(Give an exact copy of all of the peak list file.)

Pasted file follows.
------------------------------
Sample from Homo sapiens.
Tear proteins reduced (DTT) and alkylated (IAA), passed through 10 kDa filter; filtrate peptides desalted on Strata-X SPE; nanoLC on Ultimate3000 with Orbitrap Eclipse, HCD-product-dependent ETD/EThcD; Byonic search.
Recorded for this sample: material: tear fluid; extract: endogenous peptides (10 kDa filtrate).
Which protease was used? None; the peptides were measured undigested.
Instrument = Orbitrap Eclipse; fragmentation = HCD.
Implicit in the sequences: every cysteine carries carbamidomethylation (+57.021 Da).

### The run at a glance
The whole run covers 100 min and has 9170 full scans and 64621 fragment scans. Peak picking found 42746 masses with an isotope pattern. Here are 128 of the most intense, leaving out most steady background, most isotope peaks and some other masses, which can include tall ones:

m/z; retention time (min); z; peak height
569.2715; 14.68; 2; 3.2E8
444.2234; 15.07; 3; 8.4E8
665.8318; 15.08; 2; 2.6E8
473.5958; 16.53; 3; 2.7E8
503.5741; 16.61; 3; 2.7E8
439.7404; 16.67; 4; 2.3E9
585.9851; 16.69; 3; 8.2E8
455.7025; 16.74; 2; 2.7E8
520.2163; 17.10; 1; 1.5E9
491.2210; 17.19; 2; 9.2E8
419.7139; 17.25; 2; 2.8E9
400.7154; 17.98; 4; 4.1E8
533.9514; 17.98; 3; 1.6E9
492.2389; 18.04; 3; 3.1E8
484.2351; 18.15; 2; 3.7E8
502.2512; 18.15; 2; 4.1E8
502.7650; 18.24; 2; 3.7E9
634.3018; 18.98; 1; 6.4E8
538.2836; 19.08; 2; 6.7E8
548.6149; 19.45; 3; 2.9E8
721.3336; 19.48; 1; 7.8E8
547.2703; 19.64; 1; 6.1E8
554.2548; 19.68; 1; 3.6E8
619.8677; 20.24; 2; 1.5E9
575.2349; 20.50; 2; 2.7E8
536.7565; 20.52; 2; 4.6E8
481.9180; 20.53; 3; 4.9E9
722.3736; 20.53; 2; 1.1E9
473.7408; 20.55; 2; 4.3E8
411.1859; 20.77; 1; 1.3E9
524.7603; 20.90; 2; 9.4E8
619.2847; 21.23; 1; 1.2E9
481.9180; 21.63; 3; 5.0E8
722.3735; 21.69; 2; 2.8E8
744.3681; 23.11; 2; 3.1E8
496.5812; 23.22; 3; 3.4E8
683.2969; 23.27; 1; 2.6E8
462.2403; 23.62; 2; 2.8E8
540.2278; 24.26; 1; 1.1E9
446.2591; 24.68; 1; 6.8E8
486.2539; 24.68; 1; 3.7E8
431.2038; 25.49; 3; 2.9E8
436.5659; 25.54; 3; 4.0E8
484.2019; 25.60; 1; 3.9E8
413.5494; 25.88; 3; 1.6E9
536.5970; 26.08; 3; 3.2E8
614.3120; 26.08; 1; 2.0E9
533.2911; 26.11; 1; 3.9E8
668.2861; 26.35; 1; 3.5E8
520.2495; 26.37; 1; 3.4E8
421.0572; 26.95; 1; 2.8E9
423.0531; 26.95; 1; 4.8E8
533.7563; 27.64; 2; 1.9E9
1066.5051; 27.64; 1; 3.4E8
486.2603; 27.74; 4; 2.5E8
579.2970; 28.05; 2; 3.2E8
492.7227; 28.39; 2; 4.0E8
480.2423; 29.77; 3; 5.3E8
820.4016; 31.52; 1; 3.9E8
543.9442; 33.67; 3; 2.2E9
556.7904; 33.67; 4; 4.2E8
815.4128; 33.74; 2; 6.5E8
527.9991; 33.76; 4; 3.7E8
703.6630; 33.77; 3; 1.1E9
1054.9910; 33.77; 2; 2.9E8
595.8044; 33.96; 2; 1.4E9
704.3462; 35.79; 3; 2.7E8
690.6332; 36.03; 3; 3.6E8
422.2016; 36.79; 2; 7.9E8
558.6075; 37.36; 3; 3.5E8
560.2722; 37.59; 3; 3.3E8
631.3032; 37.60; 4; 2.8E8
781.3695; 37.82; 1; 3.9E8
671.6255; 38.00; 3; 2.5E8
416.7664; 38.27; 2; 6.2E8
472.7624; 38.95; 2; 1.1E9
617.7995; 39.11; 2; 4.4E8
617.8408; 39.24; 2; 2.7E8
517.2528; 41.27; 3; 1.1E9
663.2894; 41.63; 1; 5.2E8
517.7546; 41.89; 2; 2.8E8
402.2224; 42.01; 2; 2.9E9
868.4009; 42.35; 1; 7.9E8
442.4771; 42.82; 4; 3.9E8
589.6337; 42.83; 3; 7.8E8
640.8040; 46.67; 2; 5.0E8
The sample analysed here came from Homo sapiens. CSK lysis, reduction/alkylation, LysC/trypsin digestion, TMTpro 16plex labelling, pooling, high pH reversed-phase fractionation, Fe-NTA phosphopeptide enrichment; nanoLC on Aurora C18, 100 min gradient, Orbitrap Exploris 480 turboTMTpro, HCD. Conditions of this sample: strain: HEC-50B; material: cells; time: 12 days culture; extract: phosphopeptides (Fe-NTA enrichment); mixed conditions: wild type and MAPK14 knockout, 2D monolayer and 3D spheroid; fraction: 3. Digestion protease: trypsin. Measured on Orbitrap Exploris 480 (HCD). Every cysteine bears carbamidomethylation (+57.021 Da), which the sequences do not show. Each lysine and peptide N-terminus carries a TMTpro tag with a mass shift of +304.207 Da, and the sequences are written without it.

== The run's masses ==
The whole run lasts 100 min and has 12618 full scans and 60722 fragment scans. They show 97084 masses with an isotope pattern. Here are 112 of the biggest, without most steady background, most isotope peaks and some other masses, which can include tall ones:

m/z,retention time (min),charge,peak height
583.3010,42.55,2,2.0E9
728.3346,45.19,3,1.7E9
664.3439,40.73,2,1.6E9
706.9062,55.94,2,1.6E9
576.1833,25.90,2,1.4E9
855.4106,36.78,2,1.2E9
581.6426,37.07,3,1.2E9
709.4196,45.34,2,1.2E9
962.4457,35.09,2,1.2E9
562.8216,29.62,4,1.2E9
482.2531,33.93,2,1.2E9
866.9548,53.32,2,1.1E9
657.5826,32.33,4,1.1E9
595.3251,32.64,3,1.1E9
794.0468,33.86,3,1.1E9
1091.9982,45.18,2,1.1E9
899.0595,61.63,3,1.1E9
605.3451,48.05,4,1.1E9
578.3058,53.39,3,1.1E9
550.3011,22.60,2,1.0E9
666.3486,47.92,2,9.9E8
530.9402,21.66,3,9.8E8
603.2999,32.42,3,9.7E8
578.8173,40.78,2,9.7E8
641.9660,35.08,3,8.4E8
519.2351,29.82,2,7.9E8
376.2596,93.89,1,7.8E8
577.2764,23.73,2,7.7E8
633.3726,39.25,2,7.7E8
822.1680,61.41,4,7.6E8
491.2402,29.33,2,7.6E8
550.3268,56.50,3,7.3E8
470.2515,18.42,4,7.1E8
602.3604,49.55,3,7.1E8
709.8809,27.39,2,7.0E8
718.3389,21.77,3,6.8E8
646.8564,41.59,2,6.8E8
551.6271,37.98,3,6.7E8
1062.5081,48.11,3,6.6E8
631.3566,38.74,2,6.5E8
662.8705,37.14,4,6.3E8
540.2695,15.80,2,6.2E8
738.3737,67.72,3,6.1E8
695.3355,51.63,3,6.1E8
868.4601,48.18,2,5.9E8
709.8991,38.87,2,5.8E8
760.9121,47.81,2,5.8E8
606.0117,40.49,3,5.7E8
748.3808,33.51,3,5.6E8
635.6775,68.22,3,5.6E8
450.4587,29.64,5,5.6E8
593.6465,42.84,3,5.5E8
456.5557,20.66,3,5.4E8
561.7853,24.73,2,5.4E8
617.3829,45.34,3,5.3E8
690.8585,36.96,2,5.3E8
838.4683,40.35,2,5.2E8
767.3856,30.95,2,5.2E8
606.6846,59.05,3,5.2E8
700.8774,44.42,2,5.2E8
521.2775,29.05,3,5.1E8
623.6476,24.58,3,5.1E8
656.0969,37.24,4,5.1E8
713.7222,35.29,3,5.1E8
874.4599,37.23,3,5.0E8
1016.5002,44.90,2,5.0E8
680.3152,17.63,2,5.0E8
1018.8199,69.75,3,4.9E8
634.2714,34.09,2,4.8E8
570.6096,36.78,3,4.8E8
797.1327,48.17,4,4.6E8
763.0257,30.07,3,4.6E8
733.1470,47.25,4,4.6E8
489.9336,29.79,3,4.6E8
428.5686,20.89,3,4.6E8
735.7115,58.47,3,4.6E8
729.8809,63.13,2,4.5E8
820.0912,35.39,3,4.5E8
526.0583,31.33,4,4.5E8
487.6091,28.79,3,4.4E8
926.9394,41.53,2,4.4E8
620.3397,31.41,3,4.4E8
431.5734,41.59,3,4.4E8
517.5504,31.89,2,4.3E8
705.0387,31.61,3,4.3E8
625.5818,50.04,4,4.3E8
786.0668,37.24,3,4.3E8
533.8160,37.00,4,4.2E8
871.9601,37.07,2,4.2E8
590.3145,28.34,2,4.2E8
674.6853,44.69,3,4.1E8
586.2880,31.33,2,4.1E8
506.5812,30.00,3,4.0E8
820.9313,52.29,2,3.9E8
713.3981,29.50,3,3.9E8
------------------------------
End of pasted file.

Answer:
Sample from Homo sapiens.
Tear proteins reduced (DTT) and alkylated (IAA), passed through 10 kDa filter; filtrate peptides desalted on Strata-X SPE; nanoLC on Ultimate3000 with Orbitrap Eclipse, HCD-product-dependent ETD/EThcD; Byonic search.
Recorded for this sample: material: tear fluid; extract: endogenous peptides (10 kDa filtrate).
Which protease was used? None; the peptides were measured undigested.
Instrument = Orbitrap Eclipse; fragmentation = HCD.
Implicit in the sequences: every cysteine carries carbamidomethylation (+57.021 Da).

### The run at a glance
The whole run covers 100 min and has 9170 full scans and 64621 fragment scans. Peak picking found 42746 masses with an isotope pattern. Here are 128 of the most intense, leaving out most steady background, most isotope peaks and some other masses, which can include tall ones:

m/z; retention time (min); z; peak height
569.2715; 14.68; 2; 3.2E8
444.2234; 15.07; 3; 8.4E8
665.8318; 15.08; 2; 2.6E8
473.5958; 16.53; 3; 2.7E8
503.5741; 16.61; 3; 2.7E8
439.7404; 16.67; 4; 2.3E9
585.9851; 16.69; 3; 8.2E8
455.7025; 16.74; 2; 2.7E8
520.2163; 17.10; 1; 1.5E9
491.2210; 17.19; 2; 9.2E8
419.7139; 17.25; 2; 2.8E9
400.7154; 17.98; 4; 4.1E8
533.9514; 17.98; 3; 1.6E9
492.2389; 18.04; 3; 3.1E8
484.2351; 18.15; 2; 3.7E8
502.2512; 18.15; 2; 4.1E8
502.7650; 18.24; 2; 3.7E9
634.3018; 18.98; 1; 6.4E8
538.2836; 19.08; 2; 6.7E8
548.6149; 19.45; 3; 2.9E8
721.3336; 19.48; 1; 7.8E8
547.2703; 19.64; 1; 6.1E8
554.2548; 19.68; 1; 3.6E8
619.8677; 20.24; 2; 1.5E9
575.2349; 20.50; 2; 2.7E8
536.7565; 20.52; 2; 4.6E8
481.9180; 20.53; 3; 4.9E9
722.3736; 20.53; 2; 1.1E9
473.7408; 20.55; 2; 4.3E8
411.1859; 20.77; 1; 1.3E9
524.7603; 20.90; 2; 9.4E8
619.2847; 21.23; 1; 1.2E9
481.9180; 21.63; 3; 5.0E8
722.3735; 21.69; 2; 2.8E8
744.3681; 23.11; 2; 3.1E8
496.5812; 23.22; 3; 3.4E8
683.2969; 23.27; 1; 2.6E8
462.2403; 23.62; 2; 2.8E8
540.2278; 24.26; 1; 1.1E9
446.2591; 24.68; 1; 6.8E8
486.2539; 24.68; 1; 3.7E8
431.2038; 25.49; 3; 2.9E8
436.5659; 25.54; 3; 4.0E8
484.2019; 25.60; 1; 3.9E8
413.5494; 25.88; 3; 1.6E9
536.5970; 26.08; 3; 3.2E8
614.3120; 26.08; 1; 2.0E9
533.2911; 26.11; 1; 3.9E8
668.2861; 26.35; 1; 3.5E8
520.2495; 26.37; 1; 3.4E8
421.0572; 26.95; 1; 2.8E9
423.0531; 26.95; 1; 4.8E8
533.7563; 27.64; 2; 1.9E9
1066.5051; 27.64; 1; 3.4E8
486.2603; 27.74; 4; 2.5E8
579.2970; 28.05; 2; 3.2E8
492.7227; 28.39; 2; 4.0E8
480.2423; 29.77; 3; 5.3E8
820.4016; 31.52; 1; 3.9E8
543.9442; 33.67; 3; 2.2E9
556.7904; 33.67; 4; 4.2E8
815.4128; 33.74; 2; 6.5E8
527.9991; 33.76; 4; 3.7E8
703.6630; 33.77; 3; 1.1E9
1054.9910; 33.77; 2; 2.9E8
595.8044; 33.96; 2; 1.4E9
704.3462; 35.79; 3; 2.7E8
690.6332; 36.03; 3; 3.6E8
422.2016; 36.79; 2; 7.9E8
558.6075; 37.36; 3; 3.5E8
560.2722; 37.59; 3; 3.3E8
631.3032; 37.60; 4; 2.8E8
781.3695; 37.82; 1; 3.9E8
671.6255; 38.00; 3; 2.5E8
416.7664; 38.27; 2; 6.2E8
472.7624; 38.95; 2; 1.1E9
617.7995; 39.11; 2; 4.4E8
617.8408; 39.24; 2; 2.7E8
517.2528; 41.27; 3; 1.1E9
663.2894; 41.63; 1; 5.2E8
517.7546; 41.89; 2; 2.8E8
402.2224; 42.01; 2; 2.9E9
868.4009; 42.35; 1; 7.9E8
442.4771; 42.82; 4; 3.9E8
589.6337; 42.83; 3; 7.8E8
640.8040; 46.67; 2; 5.0E8
The sample analysed here came from Homo sapiens. CSK lysis, reduction/alkylation, LysC/trypsin digestion, TMTpro 16plex labelling, pooling, high pH reversed-phase fractionation, Fe-NTA phosphopeptide enrichment; nanoLC on Aurora C18, 100 min gradient, Orbitrap Exploris 480 turboTMTpro, HCD. Conditions of this sample: strain: HEC-50B; material: cells; time: 12 days culture; extract: phosphopeptides (Fe-NTA enrichment); mixed conditions: wild type and MAPK14 knockout, 2D monolayer and 3D spheroid; fraction: 3. Digestion protease: trypsin. Measured on Orbitrap Exploris 480 (HCD). Every cysteine bears carbamidomethylation (+57.021 Da), which the sequences do not show. Each lysine and peptide N-terminus carries a TMTpro tag with a mass shift of +304.207 Da, and the sequences are written without it.

== The run's masses ==
The whole run lasts 100 min and has 12618 full scans and 60722 fragment scans. They show 97084 masses with an isotope pattern. Here are 112 of the biggest, without most steady background, most isotope peaks and some other masses, which can include tall ones:

m/z,retention time (min),charge,peak height
583.3010,42.55,2,2.0E9
728.3346,45.19,3,1.7E9
664.3439,40.73,2,1.6E9
706.9062,55.94,2,1.6E9
576.1833,25.90,2,1.4E9
855.4106,36.78,2,1.2E9
581.6426,37.07,3,1.2E9
709.4196,45.34,2,1.2E9
962.4457,35.09,2,1.2E9
562.8216,29.62,4,1.2E9
482.2531,33.93,2,1.2E9
866.9548,53.32,2,1.1E9
657.5826,32.33,4,1.1E9
595.3251,32.64,3,1.1E9
794.0468,33.86,3,1.1E9
1091.9982,45.18,2,1.1E9
899.0595,61.63,3,1.1E9
605.3451,48.05,4,1.1E9
578.3058,53.39,3,1.1E9
550.3011,22.60,2,1.0E9
666.3486,47.92,2,9.9E8
530.9402,21.66,3,9.8E8
603.2999,32.42,3,9.7E8
578.8173,40.78,2,9.7E8
641.9660,35.08,3,8.4E8
519.2351,29.82,2,7.9E8
376.2596,93.89,1,7.8E8
577.2764,23.73,2,7.7E8
633.3726,39.25,2,7.7E8
822.1680,61.41,4,7.6E8
491.2402,29.33,2,7.6E8
550.3268,56.50,3,7.3E8
470.2515,18.42,4,7.1E8
602.3604,49.55,3,7.1E8
709.8809,27.39,2,7.0E8
718.3389,21.77,3,6.8E8
646.8564,41.59,2,6.8E8
551.6271,37.98,3,6.7E8
1062.5081,48.11,3,6.6E8
631.3566,38.74,2,6.5E8
662.8705,37.14,4,6.3E8
540.2695,15.80,2,6.2E8
738.3737,67.72,3,6.1E8
695.3355,51.63,3,6.1E8
868.4601,48.18,2,5.9E8
709.8991,38.87,2,5.8E8
760.9121,47.81,2,5.8E8
606.0117,40.49,3,5.7E8
748.3808,33.51,3,5.6E8
635.6775,68.22,3,5.6E8
450.4587,29.64,5,5.6E8
593.6465,42.84,3,5.5E8
456.5557,20.66,3,5.4E8
561.7853,24.73,2,5.4E8
617.3829,45.34,3,5.3E8
690.8585,36.96,2,5.3E8
838.4683,40.35,2,5.2E8
767.3856,30.95,2,5.2E8
606.6846,59.05,3,5.2E8
700.8774,44.42,2,5.2E8
521.2775,29.05,3,5.1E8
623.6476,24.58,3,5.1E8
656.0969,37.24,4,5.1E8
713.7222,35.29,3,5.1E8
874.4599,37.23,3,5.0E8
1016.5002,44.90,2,5.0E8
680.3152,17.63,2,5.0E8
1018.8199,69.75,3,4.9E8
634.2714,34.09,2,4.8E8
570.6096,36.78,3,4.8E8
797.1327,48.17,4,4.6E8
763.0257,30.07,3,4.6E8
733.1470,47.25,4,4.6E8
489.9336,29.79,3,4.6E8
428.5686,20.89,3,4.6E8
735.7115,58.47,3,4.6E8
729.8809,63.13,2,4.5E8
820.0912,35.39,3,4.5E8
526.0583,31.33,4,4.5E8
487.6091,28.79,3,4.4E8
926.9394,41.53,2,4.4E8
620.3397,31.41,3,4.4E8
431.5734,41.59,3,4.4E8
517.5504,31.89,2,4.3E8
705.0387,31.61,3,4.3E8
625.5818,50.04,4,4.3E8
786.0668,37.24,3,4.3E8
533.8160,37.00,4,4.2E8
871.9601,37.07,2,4.2E8
590.3145,28.34,2,4.2E8
674.6853,44.69,3,4.1E8
586.2880,31.33,2,4.1E8
506.5812,30.00,3,4.0E8
820.9313,52.29,2,3.9E8
713.3981,29.50,3,3.9E8